As soon as we touched some native integers yesterday, let us look a bit closer at them. The topic is deep, so we limit ourselves with a brief understanding of interconnections between the different integer data types in Perl 6.

## UInt and UInt64

The simplest is UInt. This data type is defined in src/core/Int.pm and is literary a one-liner:

my subset UInt of Int where {not .defined or $_ >= 0};

The `where` clause restricts the values to be non-negative. Thus, the range of a UInt variable is `0..^Inf`:

say UInt.Range;# 0..^Inf

There’s another type, UInt64. It is defined similarly but puts additional restriction to the value: it should not exceed 2⁶⁴.

my Int $UINT64_UPPER = nqp::pow_I(2, 64, Num, Int); subset UInt64 of Int where { 0 <= $_ < $UINT64_UPPER }

By the way, don’t forget that you can use superscripts in Perl 6 directly:

say 2⁶⁴;# 18446744073709551616

OK, let us confirm the borders of the UInt64 class by calling its Range method:

$ perl6 -e'say UInt64.Range' -Inf^..^Inf

This result is wrong (U stands for unsigned), but I am sure that if you follow my blog you know where to fix it. Of course, the problem sits in the Range method that we were examining yesterday. Here is the fragment in src/core/Int.pm we need:

default { # some other kind of Int .^name eq 'UInt' ?? Range.new( 0, Inf, :excludes-max ) !! Range.new( -Inf, Inf, :excludes-min, :excludes-max ) }

Both UInt and UInt64 are the children of Int but only of the them is handled properly. Let us add the missing check like this, for example:

when .^name eq 'UInt' { Range.new(0, Inf, :excludes-max) } when .^name eq 'UInt64' { Range.new(0, 2⁶⁴ - 1) } default { Range.new( -Inf, Inf, :excludes-min, :excludes-max) }

Compile and enjoy the result:

say Int.Range;# -Inf^..^Infsay UInt.Range;# 0..^Infsay UInt64.Range;# 0..18446744073709551615

This is fine but I am still not satisfied with a big chain of `when` tests. Would UInt and UInt64 be classes, not subsets, you could add individual Range methods to each of them.

## Native ints

Another big cluster of integer type definitions can be found in src/core/natives.pm. Let me quote the big part of that file here:

my native int is repr('P6int') is Int { } my native int8 is repr('P6int') is Int is nativesize( 8) { } my native int16 is repr('P6int') is Int is nativesize(16) { } my native int32 is repr('P6int') is Int is nativesize(32) { } my native int64 is repr('P6int') is Int is nativesize(64) { } my native uint is repr('P6int') is Int is unsigned { } my native uint8 is repr('P6int') is Int is nativesize( 8) is unsigned { } my native byte is repr('P6int') is Int is nativesize( 8) is unsigned { } my native uint16 is repr('P6int') is Int is nativesize(16) is unsigned { } my native uint32 is repr('P6int') is Int is nativesize(32) is unsigned { } my native uint64 is repr('P6int') is Int is nativesize(64) is unsigned { }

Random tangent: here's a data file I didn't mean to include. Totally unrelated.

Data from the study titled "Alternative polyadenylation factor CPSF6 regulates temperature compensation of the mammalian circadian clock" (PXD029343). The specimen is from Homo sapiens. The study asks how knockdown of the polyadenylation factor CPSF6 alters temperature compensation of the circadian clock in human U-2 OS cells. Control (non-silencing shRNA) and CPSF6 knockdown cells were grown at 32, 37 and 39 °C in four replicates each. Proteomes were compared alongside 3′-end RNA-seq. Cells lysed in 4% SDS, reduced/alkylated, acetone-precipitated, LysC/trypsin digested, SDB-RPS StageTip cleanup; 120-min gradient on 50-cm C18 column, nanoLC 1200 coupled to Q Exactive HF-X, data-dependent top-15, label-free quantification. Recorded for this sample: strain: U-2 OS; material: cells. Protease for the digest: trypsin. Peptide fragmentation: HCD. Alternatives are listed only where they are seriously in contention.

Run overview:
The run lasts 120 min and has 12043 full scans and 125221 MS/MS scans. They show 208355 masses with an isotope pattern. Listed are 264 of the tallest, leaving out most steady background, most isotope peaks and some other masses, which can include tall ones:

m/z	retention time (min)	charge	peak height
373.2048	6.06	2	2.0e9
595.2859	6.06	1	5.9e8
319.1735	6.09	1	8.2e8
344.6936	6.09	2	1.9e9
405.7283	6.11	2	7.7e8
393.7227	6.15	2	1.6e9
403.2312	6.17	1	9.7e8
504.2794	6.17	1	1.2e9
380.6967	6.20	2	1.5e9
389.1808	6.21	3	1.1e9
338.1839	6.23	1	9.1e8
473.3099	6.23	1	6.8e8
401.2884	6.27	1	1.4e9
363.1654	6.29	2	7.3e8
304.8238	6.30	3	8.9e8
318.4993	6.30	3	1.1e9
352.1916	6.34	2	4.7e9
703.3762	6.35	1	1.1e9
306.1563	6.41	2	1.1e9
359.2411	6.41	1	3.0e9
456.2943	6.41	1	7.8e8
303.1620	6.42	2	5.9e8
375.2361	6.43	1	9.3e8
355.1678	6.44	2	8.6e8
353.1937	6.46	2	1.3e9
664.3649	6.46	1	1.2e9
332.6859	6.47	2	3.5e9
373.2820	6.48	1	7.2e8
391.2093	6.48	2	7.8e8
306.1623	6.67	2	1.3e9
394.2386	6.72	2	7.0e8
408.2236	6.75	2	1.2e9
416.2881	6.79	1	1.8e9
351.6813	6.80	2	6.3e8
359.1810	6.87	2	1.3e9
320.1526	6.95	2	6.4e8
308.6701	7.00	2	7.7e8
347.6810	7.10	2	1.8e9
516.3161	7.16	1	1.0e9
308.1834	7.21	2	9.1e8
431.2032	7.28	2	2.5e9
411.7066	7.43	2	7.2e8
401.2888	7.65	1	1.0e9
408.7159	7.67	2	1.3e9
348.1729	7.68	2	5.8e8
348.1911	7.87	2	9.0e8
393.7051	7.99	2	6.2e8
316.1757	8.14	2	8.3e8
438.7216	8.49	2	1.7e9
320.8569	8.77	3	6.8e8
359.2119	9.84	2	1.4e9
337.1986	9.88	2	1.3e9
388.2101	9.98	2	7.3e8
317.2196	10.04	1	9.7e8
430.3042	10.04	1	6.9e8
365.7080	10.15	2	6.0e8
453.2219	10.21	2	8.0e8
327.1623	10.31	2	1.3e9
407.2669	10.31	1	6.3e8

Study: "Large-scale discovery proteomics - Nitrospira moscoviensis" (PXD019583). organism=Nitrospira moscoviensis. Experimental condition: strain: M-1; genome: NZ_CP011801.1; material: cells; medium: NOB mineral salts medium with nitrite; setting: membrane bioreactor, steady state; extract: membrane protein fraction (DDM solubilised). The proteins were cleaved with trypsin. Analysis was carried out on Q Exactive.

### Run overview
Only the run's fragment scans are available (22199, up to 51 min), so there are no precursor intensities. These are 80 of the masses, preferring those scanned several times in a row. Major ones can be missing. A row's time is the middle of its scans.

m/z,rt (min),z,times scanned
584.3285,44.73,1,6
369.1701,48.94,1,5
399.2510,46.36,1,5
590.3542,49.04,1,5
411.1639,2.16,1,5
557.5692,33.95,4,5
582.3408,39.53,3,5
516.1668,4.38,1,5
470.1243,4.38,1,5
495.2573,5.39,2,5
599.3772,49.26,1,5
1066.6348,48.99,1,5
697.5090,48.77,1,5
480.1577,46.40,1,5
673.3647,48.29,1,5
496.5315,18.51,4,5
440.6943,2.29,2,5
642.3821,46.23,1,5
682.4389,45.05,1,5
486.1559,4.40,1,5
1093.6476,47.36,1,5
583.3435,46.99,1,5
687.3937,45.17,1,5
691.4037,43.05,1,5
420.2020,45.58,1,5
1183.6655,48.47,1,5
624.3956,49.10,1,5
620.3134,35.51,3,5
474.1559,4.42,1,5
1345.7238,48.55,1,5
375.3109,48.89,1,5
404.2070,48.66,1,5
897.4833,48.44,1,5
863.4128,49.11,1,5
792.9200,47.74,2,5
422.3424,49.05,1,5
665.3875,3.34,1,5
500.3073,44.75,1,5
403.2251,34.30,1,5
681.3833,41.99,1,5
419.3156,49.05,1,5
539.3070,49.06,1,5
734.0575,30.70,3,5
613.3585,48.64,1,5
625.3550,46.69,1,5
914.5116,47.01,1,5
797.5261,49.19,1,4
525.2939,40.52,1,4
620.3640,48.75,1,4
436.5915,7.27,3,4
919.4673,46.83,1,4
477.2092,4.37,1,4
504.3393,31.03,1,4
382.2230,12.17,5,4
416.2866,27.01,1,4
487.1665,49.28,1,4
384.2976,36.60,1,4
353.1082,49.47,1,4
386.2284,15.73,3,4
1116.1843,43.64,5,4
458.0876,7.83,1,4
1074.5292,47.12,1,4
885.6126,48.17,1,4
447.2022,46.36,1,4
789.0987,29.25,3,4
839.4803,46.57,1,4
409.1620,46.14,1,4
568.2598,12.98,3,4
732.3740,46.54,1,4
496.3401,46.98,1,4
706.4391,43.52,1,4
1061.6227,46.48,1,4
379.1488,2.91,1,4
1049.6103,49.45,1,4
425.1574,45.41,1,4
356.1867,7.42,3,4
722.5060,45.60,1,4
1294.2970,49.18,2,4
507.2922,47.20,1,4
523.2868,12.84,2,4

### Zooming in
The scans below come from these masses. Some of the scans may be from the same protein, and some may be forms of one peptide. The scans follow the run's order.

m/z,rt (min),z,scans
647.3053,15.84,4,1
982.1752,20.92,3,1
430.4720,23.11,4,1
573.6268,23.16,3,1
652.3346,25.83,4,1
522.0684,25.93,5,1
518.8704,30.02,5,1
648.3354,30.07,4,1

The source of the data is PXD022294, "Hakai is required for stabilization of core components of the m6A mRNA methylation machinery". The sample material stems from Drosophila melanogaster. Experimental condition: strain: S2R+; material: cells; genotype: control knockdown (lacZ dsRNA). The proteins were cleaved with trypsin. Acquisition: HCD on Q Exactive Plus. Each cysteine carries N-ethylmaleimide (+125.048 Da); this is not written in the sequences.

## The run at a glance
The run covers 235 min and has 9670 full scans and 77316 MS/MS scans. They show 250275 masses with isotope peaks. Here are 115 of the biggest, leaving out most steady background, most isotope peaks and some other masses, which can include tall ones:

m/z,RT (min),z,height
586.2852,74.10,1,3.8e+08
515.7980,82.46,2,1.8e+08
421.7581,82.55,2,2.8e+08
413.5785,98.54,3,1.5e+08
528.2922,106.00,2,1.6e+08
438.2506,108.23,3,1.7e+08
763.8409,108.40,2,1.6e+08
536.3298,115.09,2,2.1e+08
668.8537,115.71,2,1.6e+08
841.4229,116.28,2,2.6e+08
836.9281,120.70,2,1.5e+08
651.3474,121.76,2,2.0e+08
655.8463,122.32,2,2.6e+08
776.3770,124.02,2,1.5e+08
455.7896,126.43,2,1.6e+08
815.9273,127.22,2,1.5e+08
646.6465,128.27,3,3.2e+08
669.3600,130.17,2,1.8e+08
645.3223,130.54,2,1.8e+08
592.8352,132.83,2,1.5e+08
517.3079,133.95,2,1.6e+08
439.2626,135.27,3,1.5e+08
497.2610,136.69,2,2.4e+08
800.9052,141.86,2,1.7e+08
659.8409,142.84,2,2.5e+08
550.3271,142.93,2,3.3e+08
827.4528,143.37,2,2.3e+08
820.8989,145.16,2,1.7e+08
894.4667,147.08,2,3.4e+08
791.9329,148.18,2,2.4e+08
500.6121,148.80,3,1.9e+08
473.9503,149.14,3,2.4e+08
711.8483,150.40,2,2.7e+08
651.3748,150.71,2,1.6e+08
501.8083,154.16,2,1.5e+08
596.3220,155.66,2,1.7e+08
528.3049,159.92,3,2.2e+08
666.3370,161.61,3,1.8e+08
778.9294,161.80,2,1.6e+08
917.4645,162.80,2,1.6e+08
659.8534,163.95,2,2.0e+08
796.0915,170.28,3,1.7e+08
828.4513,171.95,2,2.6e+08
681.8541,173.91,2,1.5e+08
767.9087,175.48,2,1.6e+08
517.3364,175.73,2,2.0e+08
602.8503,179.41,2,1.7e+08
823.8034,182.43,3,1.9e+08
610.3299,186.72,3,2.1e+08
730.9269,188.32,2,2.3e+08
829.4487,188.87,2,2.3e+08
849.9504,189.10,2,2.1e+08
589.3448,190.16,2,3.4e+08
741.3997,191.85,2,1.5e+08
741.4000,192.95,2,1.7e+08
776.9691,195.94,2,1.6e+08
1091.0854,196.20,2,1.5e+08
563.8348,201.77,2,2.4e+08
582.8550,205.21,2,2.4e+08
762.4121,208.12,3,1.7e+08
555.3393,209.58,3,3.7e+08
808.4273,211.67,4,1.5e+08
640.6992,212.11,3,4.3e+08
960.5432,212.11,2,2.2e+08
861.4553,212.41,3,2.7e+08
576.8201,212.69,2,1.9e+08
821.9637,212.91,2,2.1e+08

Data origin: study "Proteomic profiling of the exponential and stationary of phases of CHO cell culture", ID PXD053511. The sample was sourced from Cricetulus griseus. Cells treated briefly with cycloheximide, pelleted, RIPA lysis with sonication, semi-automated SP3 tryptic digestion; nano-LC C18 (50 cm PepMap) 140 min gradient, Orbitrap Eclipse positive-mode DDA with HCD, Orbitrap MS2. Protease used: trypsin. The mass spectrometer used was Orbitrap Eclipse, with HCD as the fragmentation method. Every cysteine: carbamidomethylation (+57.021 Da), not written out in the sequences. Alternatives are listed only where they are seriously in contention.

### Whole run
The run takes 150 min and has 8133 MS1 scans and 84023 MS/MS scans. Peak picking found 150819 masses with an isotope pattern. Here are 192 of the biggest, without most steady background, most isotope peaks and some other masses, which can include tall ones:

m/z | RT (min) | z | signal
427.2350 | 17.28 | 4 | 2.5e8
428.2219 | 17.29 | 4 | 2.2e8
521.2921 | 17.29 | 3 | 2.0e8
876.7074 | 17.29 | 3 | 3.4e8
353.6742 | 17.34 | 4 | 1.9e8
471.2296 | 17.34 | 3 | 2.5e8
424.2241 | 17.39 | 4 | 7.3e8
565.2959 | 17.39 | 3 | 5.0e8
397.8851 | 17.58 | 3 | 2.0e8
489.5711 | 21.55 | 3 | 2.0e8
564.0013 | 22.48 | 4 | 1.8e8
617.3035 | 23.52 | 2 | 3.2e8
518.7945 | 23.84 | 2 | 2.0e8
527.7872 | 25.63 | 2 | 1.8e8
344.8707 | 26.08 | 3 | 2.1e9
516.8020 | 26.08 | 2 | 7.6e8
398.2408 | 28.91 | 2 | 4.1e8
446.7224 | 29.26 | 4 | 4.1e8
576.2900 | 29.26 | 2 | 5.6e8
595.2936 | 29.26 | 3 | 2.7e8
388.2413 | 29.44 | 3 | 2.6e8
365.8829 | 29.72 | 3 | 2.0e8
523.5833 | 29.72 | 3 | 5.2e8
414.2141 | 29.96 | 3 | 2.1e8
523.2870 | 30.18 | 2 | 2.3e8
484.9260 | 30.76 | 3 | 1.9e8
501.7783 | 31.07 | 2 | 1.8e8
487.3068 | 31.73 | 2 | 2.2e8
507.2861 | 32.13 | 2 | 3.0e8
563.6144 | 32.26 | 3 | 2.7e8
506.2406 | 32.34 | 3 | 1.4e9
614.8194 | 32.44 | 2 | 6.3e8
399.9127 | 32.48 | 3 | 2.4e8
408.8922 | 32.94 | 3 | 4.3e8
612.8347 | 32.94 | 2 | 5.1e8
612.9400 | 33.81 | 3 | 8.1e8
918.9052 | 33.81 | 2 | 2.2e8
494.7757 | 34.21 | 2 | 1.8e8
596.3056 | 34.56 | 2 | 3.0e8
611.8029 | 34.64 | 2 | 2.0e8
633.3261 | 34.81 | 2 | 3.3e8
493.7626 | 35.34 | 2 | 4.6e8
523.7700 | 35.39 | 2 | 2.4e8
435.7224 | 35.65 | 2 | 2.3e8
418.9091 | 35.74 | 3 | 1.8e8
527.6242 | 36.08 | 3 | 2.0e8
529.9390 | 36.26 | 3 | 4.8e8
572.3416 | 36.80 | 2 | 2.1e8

These native types are all `Int`s and are `repr`esented by P6int data type. If you dig into MoarVM, you will find a directory nqp/MoarVM/src/6model/reprs that contains many C and C header files, including P6int.c and P6int.h. A brief look tells us that this type is universally used for all the native types listed above:

/* Representation used by P6 native ints. */ struct MVMP6intBody { /* Integer storage slot. */union{MVMint64 i64; MVMint32 i32; MVMint16 i16; MVMint8 i8; MVMuint64 u64; MVMuint32 u32; MVMuint16 u16; MVMuint8 u8;}value; };

The `is nativesize` and `is unsigned` are the traits (src/core/traits.pm) that set some attributes of the NativeHOW object:

multi sub trait_mod:<is>(Mu:U $type, :$nativesize!) { $type.^set_nativesize($nativesize); } multi sub trait_mod:<is>(Mu:U $type, :$unsigned!) { $type.^set_unsigned($unsigned); }

And let’s make a break for today.

Thanks for spotting the UInt64 anomaly. This appears to date back to at least 2011 and was basically undocumented, untested and only used in one place. I have now removed the UInt64 subtype in https://github.com/rakudo/rakudo/commit/cf15435575 . If you want to know the range of a 64-bit integer, please use uint64.Range.

With regards to performance: if you’re worried about the performance of xxx:U.Range, then don’t use it in a hot path: get the values you need out of the range and use those. xxx:U.Range was intended to be purely informational and is therefore implemented for readability rather than performance.

I think I never checked min/max values in real programs 🙂